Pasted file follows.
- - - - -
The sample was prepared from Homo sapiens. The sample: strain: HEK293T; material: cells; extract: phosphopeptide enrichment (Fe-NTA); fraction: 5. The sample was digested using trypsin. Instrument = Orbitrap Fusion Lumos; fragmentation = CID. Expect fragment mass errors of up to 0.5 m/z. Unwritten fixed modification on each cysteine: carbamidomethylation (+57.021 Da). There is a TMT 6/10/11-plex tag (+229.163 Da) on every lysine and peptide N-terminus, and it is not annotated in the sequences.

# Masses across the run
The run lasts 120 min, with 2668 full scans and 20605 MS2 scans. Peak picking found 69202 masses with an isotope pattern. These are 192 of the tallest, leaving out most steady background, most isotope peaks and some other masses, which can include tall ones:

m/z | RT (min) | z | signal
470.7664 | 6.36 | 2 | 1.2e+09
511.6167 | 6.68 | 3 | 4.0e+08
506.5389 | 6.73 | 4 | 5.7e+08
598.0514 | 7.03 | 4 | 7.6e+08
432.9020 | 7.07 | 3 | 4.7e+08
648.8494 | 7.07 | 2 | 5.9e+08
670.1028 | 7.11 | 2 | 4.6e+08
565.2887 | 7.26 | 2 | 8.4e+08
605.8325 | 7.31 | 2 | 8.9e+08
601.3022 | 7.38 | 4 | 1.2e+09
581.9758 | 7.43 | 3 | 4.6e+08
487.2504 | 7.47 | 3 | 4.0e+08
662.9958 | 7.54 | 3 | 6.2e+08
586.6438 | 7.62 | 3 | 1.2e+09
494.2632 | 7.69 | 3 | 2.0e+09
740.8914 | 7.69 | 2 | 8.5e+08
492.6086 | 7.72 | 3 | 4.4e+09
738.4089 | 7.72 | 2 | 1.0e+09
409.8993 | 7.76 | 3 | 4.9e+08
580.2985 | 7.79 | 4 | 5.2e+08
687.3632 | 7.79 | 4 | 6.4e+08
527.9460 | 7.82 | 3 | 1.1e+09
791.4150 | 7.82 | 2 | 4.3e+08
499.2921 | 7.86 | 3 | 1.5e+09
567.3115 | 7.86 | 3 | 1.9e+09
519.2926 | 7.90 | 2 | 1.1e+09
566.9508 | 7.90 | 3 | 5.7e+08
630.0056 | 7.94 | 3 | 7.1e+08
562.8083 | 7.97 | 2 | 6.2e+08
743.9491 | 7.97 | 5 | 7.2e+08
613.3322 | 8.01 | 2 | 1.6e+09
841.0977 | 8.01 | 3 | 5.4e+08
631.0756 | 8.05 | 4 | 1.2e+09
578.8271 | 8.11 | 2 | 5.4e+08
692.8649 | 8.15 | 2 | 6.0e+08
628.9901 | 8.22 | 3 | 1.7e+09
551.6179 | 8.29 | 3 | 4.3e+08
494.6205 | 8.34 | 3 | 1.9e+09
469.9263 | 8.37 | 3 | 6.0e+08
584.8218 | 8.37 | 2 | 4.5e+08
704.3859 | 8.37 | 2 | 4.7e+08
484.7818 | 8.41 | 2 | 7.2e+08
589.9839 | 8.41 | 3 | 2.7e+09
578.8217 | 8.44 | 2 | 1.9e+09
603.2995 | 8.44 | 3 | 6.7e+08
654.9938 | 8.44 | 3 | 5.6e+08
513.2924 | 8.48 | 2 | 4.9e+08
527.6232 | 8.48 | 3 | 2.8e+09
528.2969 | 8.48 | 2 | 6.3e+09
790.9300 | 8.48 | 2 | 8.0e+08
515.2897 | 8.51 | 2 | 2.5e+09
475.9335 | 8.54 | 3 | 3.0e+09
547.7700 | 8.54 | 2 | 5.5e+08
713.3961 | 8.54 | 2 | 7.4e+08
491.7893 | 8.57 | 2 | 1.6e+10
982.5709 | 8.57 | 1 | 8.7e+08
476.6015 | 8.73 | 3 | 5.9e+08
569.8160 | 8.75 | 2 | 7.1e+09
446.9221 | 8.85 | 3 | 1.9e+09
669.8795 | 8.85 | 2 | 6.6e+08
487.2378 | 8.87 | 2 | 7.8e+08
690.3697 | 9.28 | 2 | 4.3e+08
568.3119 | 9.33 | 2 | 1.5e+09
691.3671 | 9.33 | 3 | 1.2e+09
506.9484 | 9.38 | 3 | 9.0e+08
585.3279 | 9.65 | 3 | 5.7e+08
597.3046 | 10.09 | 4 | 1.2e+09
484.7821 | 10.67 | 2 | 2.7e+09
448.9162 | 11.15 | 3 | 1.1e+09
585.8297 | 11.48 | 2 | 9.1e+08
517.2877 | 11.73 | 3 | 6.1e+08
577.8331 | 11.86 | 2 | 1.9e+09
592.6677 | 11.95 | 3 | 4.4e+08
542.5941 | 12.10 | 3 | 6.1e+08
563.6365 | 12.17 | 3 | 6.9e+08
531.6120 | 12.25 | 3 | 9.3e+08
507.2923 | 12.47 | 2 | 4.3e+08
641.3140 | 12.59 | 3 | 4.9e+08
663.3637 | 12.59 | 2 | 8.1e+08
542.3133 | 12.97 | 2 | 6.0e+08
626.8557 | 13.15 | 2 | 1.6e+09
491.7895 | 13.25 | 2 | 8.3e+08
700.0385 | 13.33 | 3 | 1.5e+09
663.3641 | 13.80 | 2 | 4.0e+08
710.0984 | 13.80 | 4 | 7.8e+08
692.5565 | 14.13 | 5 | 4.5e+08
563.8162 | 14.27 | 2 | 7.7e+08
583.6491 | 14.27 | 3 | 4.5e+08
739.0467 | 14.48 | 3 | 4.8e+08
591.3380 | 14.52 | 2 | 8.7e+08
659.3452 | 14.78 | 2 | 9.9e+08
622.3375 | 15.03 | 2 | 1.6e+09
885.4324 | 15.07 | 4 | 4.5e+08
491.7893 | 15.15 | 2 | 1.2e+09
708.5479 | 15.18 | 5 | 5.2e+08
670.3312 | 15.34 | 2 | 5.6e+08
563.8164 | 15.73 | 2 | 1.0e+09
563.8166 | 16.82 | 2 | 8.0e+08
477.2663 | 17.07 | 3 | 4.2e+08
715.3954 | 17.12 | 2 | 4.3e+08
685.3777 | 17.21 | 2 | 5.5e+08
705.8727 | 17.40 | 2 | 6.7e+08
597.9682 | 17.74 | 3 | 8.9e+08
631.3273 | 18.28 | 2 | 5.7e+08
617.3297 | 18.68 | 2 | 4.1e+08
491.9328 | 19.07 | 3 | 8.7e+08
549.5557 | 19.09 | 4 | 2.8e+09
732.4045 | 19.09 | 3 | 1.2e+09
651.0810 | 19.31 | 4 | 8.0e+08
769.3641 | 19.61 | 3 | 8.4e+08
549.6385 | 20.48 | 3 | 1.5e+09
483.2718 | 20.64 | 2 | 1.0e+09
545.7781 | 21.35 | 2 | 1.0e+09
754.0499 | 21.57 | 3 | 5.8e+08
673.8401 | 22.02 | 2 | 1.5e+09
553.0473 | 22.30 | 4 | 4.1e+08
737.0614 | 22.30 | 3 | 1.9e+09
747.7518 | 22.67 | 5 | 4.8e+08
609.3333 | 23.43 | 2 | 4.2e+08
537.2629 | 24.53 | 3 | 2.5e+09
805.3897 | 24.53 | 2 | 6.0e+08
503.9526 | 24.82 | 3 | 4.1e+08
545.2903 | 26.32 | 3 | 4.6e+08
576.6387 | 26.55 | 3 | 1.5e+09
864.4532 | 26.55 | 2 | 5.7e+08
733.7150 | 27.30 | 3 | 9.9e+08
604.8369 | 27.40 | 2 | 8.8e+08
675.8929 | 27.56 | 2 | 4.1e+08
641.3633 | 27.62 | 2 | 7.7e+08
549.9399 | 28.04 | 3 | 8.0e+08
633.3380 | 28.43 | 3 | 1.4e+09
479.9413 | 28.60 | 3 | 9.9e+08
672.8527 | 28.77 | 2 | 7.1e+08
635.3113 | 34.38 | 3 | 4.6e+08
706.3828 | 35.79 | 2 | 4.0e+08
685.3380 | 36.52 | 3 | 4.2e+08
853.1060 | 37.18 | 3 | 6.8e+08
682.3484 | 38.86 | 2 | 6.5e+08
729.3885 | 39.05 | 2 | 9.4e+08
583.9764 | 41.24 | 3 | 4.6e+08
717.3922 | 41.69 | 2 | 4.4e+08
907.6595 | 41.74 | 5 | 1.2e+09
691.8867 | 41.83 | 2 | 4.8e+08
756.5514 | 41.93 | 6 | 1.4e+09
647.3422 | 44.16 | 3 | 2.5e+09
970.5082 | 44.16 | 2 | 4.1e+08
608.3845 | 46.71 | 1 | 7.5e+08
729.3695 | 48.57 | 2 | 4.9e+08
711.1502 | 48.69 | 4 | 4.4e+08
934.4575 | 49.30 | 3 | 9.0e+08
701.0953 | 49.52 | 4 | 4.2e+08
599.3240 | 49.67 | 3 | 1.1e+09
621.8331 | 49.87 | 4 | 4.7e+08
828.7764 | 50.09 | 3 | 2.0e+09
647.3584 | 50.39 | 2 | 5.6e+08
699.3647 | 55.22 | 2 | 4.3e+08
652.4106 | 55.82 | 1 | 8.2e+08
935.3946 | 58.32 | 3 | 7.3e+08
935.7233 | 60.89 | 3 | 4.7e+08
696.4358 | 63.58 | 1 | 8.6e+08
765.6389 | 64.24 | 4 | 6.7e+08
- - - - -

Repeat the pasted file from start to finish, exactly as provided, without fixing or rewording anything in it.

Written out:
The sample was prepared from Homo sapiens. The sample: strain: HEK293T; material: cells; extract: phosphopeptide enrichment (Fe-NTA); fraction: 5. The sample was digested using trypsin. Instrument = Orbitrap Fusion Lumos; fragmentation = CID. Expect fragment mass errors of up to 0.5 m/z. Unwritten fixed modification on each cysteine: carbamidomethylation (+57.021 Da). There is a TMT 6/10/11-plex tag (+229.163 Da) on every lysine and peptide N-terminus, and it is not annotated in the sequences.

# Masses across the run
The run lasts 120 min, with 2668 full scans and 20605 MS2 scans. Peak picking found 69202 masses with an isotope pattern. These are 192 of the tallest, leaving out most steady background, most isotope peaks and some other masses, which can include tall ones:

m/z | RT (min) | z | signal
470.7664 | 6.36 | 2 | 1.2e+09
511.6167 | 6.68 | 3 | 4.0e+08
506.5389 | 6.73 | 4 | 5.7e+08
598.0514 | 7.03 | 4 | 7.6e+08
432.9020 | 7.07 | 3 | 4.7e+08
648.8494 | 7.07 | 2 | 5.9e+08
670.1028 | 7.11 | 2 | 4.6e+08
565.2887 | 7.26 | 2 | 8.4e+08
605.8325 | 7.31 | 2 | 8.9e+08
601.3022 | 7.38 | 4 | 1.2e+09
581.9758 | 7.43 | 3 | 4.6e+08
487.2504 | 7.47 | 3 | 4.0e+08
662.9958 | 7.54 | 3 | 6.2e+08
586.6438 | 7.62 | 3 | 1.2e+09
494.2632 | 7.69 | 3 | 2.0e+09
740.8914 | 7.69 | 2 | 8.5e+08
492.6086 | 7.72 | 3 | 4.4e+09
738.4089 | 7.72 | 2 | 1.0e+09
409.8993 | 7.76 | 3 | 4.9e+08
580.2985 | 7.79 | 4 | 5.2e+08
687.3632 | 7.79 | 4 | 6.4e+08
527.9460 | 7.82 | 3 | 1.1e+09
791.4150 | 7.82 | 2 | 4.3e+08
499.2921 | 7.86 | 3 | 1.5e+09
567.3115 | 7.86 | 3 | 1.9e+09
519.2926 | 7.90 | 2 | 1.1e+09
566.9508 | 7.90 | 3 | 5.7e+08
630.0056 | 7.94 | 3 | 7.1e+08
562.8083 | 7.97 | 2 | 6.2e+08
743.9491 | 7.97 | 5 | 7.2e+08
613.3322 | 8.01 | 2 | 1.6e+09
841.0977 | 8.01 | 3 | 5.4e+08
631.0756 | 8.05 | 4 | 1.2e+09
578.8271 | 8.11 | 2 | 5.4e+08
692.8649 | 8.15 | 2 | 6.0e+08
628.9901 | 8.22 | 3 | 1.7e+09
551.6179 | 8.29 | 3 | 4.3e+08
494.6205 | 8.34 | 3 | 1.9e+09
469.9263 | 8.37 | 3 | 6.0e+08
584.8218 | 8.37 | 2 | 4.5e+08
704.3859 | 8.37 | 2 | 4.7e+08
484.7818 | 8.41 | 2 | 7.2e+08
589.9839 | 8.41 | 3 | 2.7e+09
578.8217 | 8.44 | 2 | 1.9e+09
603.2995 | 8.44 | 3 | 6.7e+08
654.9938 | 8.44 | 3 | 5.6e+08
513.2924 | 8.48 | 2 | 4.9e+08
527.6232 | 8.48 | 3 | 2.8e+09
528.2969 | 8.48 | 2 | 6.3e+09
790.9300 | 8.48 | 2 | 8.0e+08
515.2897 | 8.51 | 2 | 2.5e+09
475.9335 | 8.54 | 3 | 3.0e+09
547.7700 | 8.54 | 2 | 5.5e+08
713.3961 | 8.54 | 2 | 7.4e+08
491.7893 | 8.57 | 2 | 1.6e+10
982.5709 | 8.57 | 1 | 8.7e+08
476.6015 | 8.73 | 3 | 5.9e+08
569.8160 | 8.75 | 2 | 7.1e+09
446.9221 | 8.85 | 3 | 1.9e+09
669.8795 | 8.85 | 2 | 6.6e+08
487.2378 | 8.87 | 2 | 7.8e+08
690.3697 | 9.28 | 2 | 4.3e+08
568.3119 | 9.33 | 2 | 1.5e+09
691.3671 | 9.33 | 3 | 1.2e+09
506.9484 | 9.38 | 3 | 9.0e+08
585.3279 | 9.65 | 3 | 5.7e+08
597.3046 | 10.09 | 4 | 1.2e+09
484.7821 | 10.67 | 2 | 2.7e+09
448.9162 | 11.15 | 3 | 1.1e+09
585.8297 | 11.48 | 2 | 9.1e+08
517.2877 | 11.73 | 3 | 6.1e+08
577.8331 | 11.86 | 2 | 1.9e+09
592.6677 | 11.95 | 3 | 4.4e+08
542.5941 | 12.10 | 3 | 6.1e+08
563.6365 | 12.17 | 3 | 6.9e+08
531.6120 | 12.25 | 3 | 9.3e+08
507.2923 | 12.47 | 2 | 4.3e+08
641.3140 | 12.59 | 3 | 4.9e+08
663.3637 | 12.59 | 2 | 8.1e+08
542.3133 | 12.97 | 2 | 6.0e+08
626.8557 | 13.15 | 2 | 1.6e+09
491.7895 | 13.25 | 2 | 8.3e+08
700.0385 | 13.33 | 3 | 1.5e+09
663.3641 | 13.80 | 2 | 4.0e+08
710.0984 | 13.80 | 4 | 7.8e+08
692.5565 | 14.13 | 5 | 4.5e+08
563.8162 | 14.27 | 2 | 7.7e+08
583.6491 | 14.27 | 3 | 4.5e+08
739.0467 | 14.48 | 3 | 4.8e+08
591.3380 | 14.52 | 2 | 8.7e+08
659.3452 | 14.78 | 2 | 9.9e+08
622.3375 | 15.03 | 2 | 1.6e+09
885.4324 | 15.07 | 4 | 4.5e+08
491.7893 | 15.15 | 2 | 1.2e+09
708.5479 | 15.18 | 5 | 5.2e+08
670.3312 | 15.34 | 2 | 5.6e+08
563.8164 | 15.73 | 2 | 1.0e+09
563.8166 | 16.82 | 2 | 8.0e+08
477.2663 | 17.07 | 3 | 4.2e+08
715.3954 | 17.12 | 2 | 4.3e+08
685.3777 | 17.21 | 2 | 5.5e+08
705.8727 | 17.40 | 2 | 6.7e+08
597.9682 | 17.74 | 3 | 8.9e+08
631.3273 | 18.28 | 2 | 5.7e+08
617.3297 | 18.68 | 2 | 4.1e+08
491.9328 | 19.07 | 3 | 8.7e+08
549.5557 | 19.09 | 4 | 2.8e+09
732.4045 | 19.09 | 3 | 1.2e+09
651.0810 | 19.31 | 4 | 8.0e+08
769.3641 | 19.61 | 3 | 8.4e+08
549.6385 | 20.48 | 3 | 1.5e+09
483.2718 | 20.64 | 2 | 1.0e+09
545.7781 | 21.35 | 2 | 1.0e+09
754.0499 | 21.57 | 3 | 5.8e+08
673.8401 | 22.02 | 2 | 1.5e+09
553.0473 | 22.30 | 4 | 4.1e+08
737.0614 | 22.30 | 3 | 1.9e+09
747.7518 | 22.67 | 5 | 4.8e+08
609.3333 | 23.43 | 2 | 4.2e+08
537.2629 | 24.53 | 3 | 2.5e+09
805.3897 | 24.53 | 2 | 6.0e+08
503.9526 | 24.82 | 3 | 4.1e+08
545.2903 | 26.32 | 3 | 4.6e+08
576.6387 | 26.55 | 3 | 1.5e+09
864.4532 | 26.55 | 2 | 5.7e+08
733.7150 | 27.30 | 3 | 9.9e+08
604.8369 | 27.40 | 2 | 8.8e+08
675.8929 | 27.56 | 2 | 4.1e+08
641.3633 | 27.62 | 2 | 7.7e+08
549.9399 | 28.04 | 3 | 8.0e+08
633.3380 | 28.43 | 3 | 1.4e+09
479.9413 | 28.60 | 3 | 9.9e+08
672.8527 | 28.77 | 2 | 7.1e+08
635.3113 | 34.38 | 3 | 4.6e+08
706.3828 | 35.79 | 2 | 4.0e+08
685.3380 | 36.52 | 3 | 4.2e+08
853.1060 | 37.18 | 3 | 6.8e+08
682.3484 | 38.86 | 2 | 6.5e+08
729.3885 | 39.05 | 2 | 9.4e+08
583.9764 | 41.24 | 3 | 4.6e+08
717.3922 | 41.69 | 2 | 4.4e+08
907.6595 | 41.74 | 5 | 1.2e+09
691.8867 | 41.83 | 2 | 4.8e+08
756.5514 | 41.93 | 6 | 1.4e+09
647.3422 | 44.16 | 3 | 2.5e+09
970.5082 | 44.16 | 2 | 4.1e+08
608.3845 | 46.71 | 1 | 7.5e+08
729.3695 | 48.57 | 2 | 4.9e+08
711.1502 | 48.69 | 4 | 4.4e+08
934.4575 | 49.30 | 3 | 9.0e+08
701.0953 | 49.52 | 4 | 4.2e+08
599.3240 | 49.67 | 3 | 1.1e+09
621.8331 | 49.87 | 4 | 4.7e+08
828.7764 | 50.09 | 3 | 2.0e+09
647.3584 | 50.39 | 2 | 5.6e+08
699.3647 | 55.22 | 2 | 4.3e+08
652.4106 | 55.82 | 1 | 8.2e+08
935.3946 | 58.32 | 3 | 7.3e+08
935.7233 | 60.89 | 3 | 4.7e+08
696.4358 | 63.58 | 1 | 8.6e+08
765.6389 | 64.24 | 4 | 6.7e+08